Google has never linked me directly to this information, just theories. One day time permitted me to run careful tests so I am sure these techniques are correct/ efficient:

Simple tricks to reduce size VM's Disk Needs:
These will wipe GBs from your vmdk/ vdi.

  • Disable Windows hibernation (hiberfil.sys is the size of installed memory, you don't need it)
  • Disable the memory paging file (paging file in a VM makes little sense to me)
Compact a VMDK (VMWare including VMWare Player):
  • Ensure you have no snapshots (as of writing compacting does not work with snapshots)
  • Launch the VM
  • Inside the VM defragment its disk (defraggler works great, Windows degfrag is ok)
  • Inside the VM run "sdelete.exe -z" from DOS (as admin). This zeros out the free space and is an essential step
  • Shut down the VM
  • From VMPlayer: Edit Machine Settings -> Hard Disk -> Utilities -> Defragment (optional step, sometimes helps - official documentation is poor)
  • From VMPlayer: Edit Machine Settings -> Hard Disk -> Utilities -> Compact
At the final step you should see a huge reduction VMDK size.

Below is a screenshot showing the features in VMPlayer. Remember this is next to useless unless you run Mark Russinovich's "sdelete.exe -z" to mark free space with zeros. Compacting VMs has been this way for years, it's April 2013 now and surely soon 'detect and zero free space' functionality will be built into their compact options.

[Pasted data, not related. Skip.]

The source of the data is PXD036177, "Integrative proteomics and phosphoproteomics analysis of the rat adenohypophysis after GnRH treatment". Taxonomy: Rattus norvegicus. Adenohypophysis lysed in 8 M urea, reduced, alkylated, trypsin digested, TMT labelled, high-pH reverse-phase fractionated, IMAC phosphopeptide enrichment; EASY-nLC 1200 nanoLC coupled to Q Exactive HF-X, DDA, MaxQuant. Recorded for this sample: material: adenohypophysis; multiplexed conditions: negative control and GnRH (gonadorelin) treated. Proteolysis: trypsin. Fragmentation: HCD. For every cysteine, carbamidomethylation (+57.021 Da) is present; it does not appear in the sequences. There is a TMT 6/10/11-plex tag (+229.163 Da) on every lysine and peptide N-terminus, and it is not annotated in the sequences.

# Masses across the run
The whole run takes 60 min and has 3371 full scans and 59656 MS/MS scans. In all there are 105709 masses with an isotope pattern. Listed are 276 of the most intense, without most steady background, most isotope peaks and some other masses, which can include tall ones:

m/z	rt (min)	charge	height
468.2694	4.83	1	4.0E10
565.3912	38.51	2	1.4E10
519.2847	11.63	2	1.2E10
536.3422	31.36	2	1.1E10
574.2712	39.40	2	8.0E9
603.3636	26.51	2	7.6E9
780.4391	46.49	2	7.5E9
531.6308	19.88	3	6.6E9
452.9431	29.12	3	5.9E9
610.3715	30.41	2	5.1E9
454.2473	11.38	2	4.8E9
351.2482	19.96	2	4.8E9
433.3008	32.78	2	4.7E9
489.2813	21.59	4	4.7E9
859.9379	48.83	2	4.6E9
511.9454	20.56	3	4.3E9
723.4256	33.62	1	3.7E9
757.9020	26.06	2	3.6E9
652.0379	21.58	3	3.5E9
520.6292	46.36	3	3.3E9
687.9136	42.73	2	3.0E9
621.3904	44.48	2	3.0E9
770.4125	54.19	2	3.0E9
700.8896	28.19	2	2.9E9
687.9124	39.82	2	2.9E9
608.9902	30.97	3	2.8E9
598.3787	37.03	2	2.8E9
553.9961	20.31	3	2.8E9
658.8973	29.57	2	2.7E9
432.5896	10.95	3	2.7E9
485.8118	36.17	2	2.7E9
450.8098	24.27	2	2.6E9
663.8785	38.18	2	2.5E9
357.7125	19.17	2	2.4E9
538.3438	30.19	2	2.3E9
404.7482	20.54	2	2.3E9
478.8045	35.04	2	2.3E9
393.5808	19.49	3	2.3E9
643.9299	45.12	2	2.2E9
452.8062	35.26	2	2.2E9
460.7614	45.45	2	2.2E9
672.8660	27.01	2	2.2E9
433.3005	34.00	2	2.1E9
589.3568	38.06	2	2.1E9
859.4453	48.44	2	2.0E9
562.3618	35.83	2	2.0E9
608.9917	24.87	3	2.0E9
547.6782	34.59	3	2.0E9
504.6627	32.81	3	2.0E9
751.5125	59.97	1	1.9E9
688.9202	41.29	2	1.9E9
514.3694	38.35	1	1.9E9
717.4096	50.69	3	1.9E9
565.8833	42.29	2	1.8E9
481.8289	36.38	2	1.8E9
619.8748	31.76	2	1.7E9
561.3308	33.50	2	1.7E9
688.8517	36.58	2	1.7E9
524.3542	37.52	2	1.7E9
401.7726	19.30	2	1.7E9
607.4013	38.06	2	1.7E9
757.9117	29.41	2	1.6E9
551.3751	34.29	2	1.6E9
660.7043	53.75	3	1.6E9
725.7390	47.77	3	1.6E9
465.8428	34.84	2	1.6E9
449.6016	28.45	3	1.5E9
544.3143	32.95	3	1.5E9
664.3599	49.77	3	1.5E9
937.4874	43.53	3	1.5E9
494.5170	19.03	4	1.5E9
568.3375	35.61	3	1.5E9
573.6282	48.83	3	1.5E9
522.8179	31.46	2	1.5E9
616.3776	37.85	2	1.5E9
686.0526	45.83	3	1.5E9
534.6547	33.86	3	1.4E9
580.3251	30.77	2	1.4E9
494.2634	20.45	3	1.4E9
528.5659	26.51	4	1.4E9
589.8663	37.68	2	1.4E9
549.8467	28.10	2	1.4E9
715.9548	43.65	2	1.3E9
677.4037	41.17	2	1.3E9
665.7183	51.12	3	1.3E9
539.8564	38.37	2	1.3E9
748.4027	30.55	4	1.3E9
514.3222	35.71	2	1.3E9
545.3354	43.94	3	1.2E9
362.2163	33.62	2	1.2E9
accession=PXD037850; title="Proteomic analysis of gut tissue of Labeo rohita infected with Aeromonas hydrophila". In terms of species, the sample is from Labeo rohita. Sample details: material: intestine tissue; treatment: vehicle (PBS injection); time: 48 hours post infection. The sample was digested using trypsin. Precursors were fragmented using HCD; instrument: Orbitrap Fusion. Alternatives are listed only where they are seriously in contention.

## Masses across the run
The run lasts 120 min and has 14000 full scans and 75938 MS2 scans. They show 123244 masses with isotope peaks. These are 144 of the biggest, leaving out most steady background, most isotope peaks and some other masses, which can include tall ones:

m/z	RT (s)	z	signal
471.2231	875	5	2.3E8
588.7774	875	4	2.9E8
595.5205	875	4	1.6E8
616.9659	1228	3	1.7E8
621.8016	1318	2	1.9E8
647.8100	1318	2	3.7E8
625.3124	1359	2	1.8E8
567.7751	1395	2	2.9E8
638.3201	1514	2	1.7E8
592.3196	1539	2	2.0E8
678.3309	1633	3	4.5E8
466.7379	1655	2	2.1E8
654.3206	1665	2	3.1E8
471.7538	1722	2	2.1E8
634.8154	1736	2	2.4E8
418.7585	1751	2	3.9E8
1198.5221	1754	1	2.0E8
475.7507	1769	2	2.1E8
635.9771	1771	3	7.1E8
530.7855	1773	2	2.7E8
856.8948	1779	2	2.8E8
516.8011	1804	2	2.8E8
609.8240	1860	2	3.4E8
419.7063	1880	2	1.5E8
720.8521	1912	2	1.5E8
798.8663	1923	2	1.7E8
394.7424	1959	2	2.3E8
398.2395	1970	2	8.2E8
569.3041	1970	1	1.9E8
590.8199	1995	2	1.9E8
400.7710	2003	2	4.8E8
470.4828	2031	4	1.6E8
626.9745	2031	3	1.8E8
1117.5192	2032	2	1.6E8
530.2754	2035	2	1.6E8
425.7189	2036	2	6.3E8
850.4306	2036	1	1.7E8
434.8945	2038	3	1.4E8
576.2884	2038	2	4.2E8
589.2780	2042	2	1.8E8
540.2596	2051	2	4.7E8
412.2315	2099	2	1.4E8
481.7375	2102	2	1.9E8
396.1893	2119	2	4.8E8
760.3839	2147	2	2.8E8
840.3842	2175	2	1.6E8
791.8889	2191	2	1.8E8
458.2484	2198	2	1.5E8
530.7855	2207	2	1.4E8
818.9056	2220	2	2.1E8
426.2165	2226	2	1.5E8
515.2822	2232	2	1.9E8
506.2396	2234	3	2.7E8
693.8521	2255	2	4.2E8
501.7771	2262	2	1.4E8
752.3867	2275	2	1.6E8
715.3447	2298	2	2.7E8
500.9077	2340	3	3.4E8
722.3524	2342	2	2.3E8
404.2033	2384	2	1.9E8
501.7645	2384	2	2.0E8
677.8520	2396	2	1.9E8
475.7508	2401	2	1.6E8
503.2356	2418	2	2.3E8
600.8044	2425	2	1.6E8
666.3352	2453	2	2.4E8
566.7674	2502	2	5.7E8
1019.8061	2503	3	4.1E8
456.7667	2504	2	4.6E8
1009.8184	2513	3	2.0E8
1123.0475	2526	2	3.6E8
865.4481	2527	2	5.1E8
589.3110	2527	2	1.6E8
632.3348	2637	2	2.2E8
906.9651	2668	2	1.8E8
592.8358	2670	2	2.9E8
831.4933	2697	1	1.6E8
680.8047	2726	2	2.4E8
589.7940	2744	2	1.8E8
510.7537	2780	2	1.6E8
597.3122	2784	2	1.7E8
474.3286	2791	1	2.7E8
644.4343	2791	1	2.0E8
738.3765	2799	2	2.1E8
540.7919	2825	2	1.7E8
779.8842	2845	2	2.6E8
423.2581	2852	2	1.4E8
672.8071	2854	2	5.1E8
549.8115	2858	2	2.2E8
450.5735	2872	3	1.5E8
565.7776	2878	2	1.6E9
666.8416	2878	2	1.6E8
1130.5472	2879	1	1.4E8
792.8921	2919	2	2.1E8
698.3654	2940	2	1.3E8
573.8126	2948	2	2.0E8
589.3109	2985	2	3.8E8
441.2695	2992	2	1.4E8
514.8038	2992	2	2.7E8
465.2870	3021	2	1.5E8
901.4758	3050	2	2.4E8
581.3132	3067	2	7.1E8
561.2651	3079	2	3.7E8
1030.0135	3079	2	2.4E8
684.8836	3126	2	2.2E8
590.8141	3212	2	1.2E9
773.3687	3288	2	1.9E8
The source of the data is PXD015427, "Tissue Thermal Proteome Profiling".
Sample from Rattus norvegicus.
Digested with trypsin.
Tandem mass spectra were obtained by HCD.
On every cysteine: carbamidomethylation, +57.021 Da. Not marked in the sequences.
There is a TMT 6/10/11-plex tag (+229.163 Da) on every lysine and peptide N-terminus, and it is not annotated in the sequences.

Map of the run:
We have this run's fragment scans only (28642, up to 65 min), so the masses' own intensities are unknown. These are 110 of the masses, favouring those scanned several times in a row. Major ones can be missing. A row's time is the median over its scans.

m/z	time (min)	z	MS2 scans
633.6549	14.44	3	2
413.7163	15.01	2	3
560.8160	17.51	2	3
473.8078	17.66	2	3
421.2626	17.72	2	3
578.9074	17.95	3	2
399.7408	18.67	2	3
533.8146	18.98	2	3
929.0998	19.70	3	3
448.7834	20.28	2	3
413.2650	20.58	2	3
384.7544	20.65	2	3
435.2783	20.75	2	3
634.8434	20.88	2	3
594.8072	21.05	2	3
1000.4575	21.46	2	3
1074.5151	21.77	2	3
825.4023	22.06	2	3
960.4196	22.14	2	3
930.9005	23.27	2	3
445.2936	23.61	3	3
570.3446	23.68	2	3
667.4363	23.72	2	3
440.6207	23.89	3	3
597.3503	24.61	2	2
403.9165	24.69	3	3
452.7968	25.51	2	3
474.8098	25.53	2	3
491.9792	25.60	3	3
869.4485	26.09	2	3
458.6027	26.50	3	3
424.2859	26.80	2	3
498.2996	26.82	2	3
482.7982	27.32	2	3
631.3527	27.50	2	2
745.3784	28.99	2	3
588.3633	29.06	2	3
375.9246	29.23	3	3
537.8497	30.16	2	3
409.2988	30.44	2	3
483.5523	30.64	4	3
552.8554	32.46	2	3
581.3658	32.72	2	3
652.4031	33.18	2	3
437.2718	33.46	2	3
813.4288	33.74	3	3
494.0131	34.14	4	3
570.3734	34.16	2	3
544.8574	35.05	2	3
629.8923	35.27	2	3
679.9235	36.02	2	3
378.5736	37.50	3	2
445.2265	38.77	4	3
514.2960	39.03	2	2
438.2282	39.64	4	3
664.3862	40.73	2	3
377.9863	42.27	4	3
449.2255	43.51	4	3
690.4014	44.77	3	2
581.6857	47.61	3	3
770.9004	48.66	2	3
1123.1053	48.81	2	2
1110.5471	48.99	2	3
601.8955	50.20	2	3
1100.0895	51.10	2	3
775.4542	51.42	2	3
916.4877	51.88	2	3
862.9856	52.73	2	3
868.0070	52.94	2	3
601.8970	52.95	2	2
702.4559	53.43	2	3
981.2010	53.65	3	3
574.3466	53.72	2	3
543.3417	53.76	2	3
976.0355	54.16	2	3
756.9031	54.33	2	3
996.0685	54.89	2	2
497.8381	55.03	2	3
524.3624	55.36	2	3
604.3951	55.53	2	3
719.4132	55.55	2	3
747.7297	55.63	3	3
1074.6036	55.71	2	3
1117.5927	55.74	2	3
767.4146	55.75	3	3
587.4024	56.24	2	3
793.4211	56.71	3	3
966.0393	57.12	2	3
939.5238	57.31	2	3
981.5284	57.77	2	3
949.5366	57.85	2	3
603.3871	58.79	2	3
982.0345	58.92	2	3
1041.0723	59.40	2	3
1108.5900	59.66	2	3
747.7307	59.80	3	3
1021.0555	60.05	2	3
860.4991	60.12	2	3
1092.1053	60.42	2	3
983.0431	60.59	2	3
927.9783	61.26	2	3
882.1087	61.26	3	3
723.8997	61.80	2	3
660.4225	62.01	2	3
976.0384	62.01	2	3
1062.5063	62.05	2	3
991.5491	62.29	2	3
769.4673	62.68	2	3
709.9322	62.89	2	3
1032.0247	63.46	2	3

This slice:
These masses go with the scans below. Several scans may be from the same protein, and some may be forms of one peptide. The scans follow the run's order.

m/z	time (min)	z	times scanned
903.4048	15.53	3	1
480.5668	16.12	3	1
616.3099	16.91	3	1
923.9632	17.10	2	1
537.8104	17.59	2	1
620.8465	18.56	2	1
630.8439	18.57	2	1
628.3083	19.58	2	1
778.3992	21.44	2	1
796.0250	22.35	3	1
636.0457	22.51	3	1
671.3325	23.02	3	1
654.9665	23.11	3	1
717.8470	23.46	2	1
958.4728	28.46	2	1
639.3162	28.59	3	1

Compact_VMWAre_Player_VMDK

The image above shows a VM that reached 20Gb once, before being compacted back down to 10.7GB. These are typical results. Once compressed my two work VMs zipped down to ~4GB each; fine for archiving working databases, dev environments etc. One customer's backup procedures left me concerned so weekly the VMs were AES encrypted and copied to a USB key chain flash drive.

Compact a VDI (VirtualBox):

Until very recently I have used VirtualBox since about 2008. Here are the steps to compact it.

  • Ensure you have no snapshots (as of writing compacting does not work with snapshots)
  • Launch the VM; inside the VM defragment its disk (defraggler works great, Windows degfrag is ok)
  • Inside the VM run "sdelete.exe -z". This zeros out the free space and is an essential step
  • Shut down the VM
  • From DOS (as admin):
    • cd <location of your VDI>
    • "C:\Program Files\Oracle\VirtualBox\VBoxManage.exe" modifyhd <your disk's name>.vdi --compact
Hope this helps folks. Any issues/errors please post in the comments and I'll update the post.